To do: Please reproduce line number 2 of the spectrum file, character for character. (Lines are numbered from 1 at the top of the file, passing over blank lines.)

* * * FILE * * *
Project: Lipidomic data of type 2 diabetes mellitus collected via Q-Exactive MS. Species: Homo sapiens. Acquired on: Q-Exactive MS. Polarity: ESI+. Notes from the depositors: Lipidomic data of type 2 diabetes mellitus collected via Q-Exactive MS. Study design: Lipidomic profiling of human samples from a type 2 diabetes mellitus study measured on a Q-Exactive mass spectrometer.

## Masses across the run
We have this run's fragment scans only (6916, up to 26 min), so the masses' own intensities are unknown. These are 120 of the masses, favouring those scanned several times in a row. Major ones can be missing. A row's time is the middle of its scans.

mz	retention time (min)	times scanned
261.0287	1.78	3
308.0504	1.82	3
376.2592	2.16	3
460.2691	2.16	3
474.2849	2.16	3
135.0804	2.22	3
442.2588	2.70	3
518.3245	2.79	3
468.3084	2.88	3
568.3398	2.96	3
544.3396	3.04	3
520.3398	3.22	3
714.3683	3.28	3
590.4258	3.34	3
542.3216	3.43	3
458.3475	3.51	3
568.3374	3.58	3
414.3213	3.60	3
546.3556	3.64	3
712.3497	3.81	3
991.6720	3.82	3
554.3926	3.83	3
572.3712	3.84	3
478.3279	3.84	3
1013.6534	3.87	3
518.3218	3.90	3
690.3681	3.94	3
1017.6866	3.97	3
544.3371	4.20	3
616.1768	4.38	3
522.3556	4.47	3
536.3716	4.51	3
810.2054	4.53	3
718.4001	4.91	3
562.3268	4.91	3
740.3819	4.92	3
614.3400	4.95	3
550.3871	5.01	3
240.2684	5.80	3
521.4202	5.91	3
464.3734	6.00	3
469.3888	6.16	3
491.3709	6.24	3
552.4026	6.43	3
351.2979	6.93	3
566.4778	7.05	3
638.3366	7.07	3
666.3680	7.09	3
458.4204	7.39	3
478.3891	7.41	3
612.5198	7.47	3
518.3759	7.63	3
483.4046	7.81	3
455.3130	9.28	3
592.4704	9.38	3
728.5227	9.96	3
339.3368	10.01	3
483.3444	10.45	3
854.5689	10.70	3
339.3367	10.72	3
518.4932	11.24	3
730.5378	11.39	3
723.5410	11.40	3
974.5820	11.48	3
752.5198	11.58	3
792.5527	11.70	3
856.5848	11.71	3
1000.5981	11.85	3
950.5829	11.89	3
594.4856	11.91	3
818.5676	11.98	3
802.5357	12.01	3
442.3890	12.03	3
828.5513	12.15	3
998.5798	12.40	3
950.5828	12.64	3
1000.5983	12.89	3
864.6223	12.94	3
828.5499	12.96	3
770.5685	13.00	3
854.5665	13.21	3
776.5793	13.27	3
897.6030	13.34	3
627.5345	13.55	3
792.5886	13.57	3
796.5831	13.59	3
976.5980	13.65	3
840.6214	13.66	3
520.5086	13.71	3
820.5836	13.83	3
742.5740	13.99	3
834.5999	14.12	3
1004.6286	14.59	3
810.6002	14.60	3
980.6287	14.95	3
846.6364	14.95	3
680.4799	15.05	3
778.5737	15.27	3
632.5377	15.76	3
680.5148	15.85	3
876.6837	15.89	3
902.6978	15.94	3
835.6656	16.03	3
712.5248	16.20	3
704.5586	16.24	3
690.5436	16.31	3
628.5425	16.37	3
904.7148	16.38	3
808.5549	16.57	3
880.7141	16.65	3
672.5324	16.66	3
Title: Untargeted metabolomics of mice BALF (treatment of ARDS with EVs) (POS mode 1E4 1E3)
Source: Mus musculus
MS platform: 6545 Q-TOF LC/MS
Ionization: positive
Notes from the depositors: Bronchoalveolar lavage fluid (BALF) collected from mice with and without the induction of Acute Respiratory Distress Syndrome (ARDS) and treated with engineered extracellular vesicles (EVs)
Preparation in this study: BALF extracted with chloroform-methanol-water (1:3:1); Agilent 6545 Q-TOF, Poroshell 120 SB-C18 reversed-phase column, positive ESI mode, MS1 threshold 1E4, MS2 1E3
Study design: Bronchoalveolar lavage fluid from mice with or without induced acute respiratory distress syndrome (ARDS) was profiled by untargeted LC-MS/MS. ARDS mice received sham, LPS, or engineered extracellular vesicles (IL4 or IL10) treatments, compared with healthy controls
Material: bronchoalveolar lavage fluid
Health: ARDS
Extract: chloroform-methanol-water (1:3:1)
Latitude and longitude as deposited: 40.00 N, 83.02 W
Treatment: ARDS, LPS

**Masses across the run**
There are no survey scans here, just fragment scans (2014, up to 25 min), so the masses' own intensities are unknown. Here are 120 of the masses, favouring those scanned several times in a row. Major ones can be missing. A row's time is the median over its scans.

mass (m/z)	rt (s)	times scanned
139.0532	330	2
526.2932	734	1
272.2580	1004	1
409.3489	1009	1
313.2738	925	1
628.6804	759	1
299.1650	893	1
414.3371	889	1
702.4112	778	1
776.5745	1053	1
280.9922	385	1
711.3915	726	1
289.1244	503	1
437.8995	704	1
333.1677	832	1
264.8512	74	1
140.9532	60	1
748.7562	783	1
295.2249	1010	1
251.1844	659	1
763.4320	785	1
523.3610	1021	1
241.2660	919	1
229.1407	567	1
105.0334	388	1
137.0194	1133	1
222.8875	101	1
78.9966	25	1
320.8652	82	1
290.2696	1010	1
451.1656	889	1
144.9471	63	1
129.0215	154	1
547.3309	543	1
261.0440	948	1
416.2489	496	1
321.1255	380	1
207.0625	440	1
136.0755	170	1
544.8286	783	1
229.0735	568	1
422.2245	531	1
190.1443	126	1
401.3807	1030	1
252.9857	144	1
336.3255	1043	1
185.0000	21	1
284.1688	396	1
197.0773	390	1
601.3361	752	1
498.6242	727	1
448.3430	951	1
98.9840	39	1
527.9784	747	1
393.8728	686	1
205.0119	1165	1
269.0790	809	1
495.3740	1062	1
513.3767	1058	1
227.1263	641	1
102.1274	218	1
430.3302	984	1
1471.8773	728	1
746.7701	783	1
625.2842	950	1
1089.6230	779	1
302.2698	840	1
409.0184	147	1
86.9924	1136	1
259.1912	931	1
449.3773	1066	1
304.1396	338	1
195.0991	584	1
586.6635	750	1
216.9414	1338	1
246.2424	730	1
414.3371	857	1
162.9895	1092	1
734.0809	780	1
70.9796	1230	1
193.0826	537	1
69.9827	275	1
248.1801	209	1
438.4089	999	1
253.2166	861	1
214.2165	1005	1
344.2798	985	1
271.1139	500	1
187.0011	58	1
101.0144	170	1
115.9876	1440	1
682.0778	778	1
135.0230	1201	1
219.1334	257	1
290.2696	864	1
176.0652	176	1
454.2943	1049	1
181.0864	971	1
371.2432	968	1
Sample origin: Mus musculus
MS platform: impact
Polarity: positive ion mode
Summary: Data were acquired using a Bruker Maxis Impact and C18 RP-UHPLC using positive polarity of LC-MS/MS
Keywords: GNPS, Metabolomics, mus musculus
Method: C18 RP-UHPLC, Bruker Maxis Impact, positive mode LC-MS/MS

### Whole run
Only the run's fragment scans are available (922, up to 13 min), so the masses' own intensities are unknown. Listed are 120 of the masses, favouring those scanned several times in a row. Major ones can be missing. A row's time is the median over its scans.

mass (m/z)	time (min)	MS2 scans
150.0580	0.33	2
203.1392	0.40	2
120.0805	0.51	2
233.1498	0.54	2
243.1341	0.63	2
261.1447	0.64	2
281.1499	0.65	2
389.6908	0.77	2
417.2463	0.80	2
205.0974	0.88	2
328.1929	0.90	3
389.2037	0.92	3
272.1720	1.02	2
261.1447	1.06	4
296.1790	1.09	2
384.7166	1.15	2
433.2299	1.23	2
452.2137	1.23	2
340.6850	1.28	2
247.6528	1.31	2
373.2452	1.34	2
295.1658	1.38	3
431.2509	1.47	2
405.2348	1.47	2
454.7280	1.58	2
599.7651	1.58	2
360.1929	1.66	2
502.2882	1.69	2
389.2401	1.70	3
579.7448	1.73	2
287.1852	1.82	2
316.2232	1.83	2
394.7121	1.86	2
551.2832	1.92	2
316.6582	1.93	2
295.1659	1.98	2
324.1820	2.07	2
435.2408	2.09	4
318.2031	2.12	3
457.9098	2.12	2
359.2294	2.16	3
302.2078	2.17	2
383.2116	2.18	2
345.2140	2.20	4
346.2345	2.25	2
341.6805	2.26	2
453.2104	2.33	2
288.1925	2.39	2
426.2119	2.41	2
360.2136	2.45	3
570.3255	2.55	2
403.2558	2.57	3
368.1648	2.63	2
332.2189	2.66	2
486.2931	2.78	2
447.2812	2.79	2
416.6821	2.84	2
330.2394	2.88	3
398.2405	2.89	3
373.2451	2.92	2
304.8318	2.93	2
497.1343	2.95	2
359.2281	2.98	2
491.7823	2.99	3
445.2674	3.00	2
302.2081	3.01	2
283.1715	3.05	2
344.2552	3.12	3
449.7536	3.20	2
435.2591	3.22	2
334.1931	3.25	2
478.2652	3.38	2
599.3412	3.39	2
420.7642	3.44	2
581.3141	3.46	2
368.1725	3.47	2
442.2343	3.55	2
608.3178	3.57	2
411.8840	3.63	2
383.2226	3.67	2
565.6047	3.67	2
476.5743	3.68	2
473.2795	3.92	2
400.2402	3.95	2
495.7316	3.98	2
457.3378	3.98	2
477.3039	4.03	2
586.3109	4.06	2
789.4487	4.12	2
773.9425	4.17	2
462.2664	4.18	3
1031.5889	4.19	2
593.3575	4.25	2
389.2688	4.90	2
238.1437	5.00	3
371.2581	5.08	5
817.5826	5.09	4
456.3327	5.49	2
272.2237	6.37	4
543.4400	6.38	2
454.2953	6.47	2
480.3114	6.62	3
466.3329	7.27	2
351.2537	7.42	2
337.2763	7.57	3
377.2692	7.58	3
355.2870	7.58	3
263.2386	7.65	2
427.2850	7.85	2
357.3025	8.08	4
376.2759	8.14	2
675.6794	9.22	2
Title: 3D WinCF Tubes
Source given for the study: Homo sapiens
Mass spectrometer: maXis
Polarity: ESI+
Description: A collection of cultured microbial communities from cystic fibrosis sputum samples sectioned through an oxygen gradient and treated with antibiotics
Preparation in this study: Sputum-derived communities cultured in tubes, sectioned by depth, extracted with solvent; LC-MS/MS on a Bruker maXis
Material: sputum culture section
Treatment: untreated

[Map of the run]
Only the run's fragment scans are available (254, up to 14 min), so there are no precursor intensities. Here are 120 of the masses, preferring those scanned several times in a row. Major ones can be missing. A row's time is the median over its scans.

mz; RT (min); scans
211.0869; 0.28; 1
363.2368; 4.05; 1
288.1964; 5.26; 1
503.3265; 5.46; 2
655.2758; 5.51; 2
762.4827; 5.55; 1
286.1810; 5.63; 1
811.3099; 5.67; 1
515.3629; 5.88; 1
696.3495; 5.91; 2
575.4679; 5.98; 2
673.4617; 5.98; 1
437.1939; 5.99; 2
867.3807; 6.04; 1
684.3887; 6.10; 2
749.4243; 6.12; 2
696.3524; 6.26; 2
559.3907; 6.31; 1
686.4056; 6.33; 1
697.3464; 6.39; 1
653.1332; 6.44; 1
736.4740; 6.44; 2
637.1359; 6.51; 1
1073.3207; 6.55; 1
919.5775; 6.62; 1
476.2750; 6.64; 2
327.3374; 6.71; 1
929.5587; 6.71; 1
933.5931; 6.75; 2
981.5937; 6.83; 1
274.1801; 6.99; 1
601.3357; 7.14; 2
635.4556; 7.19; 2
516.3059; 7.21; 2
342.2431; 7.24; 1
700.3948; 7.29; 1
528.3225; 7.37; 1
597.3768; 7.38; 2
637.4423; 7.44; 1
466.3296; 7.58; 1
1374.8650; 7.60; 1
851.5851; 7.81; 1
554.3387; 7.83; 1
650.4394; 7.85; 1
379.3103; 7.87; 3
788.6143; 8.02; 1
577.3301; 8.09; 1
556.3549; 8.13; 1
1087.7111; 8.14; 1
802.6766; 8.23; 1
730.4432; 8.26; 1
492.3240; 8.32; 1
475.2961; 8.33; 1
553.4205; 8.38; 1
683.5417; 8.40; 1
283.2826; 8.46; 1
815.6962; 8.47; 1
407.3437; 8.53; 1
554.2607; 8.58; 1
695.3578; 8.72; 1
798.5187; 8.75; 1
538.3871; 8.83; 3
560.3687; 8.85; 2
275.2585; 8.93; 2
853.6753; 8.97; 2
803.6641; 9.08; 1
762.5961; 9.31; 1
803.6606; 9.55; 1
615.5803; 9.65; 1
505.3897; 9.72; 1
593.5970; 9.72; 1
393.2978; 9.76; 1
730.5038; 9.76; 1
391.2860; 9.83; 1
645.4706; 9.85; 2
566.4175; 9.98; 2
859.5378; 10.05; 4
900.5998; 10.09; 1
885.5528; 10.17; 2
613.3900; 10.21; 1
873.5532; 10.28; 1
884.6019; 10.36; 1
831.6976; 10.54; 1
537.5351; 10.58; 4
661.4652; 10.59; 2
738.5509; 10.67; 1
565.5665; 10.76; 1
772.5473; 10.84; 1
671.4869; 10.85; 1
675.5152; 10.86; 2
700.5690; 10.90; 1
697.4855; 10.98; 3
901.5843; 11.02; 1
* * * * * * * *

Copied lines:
## Masses across the run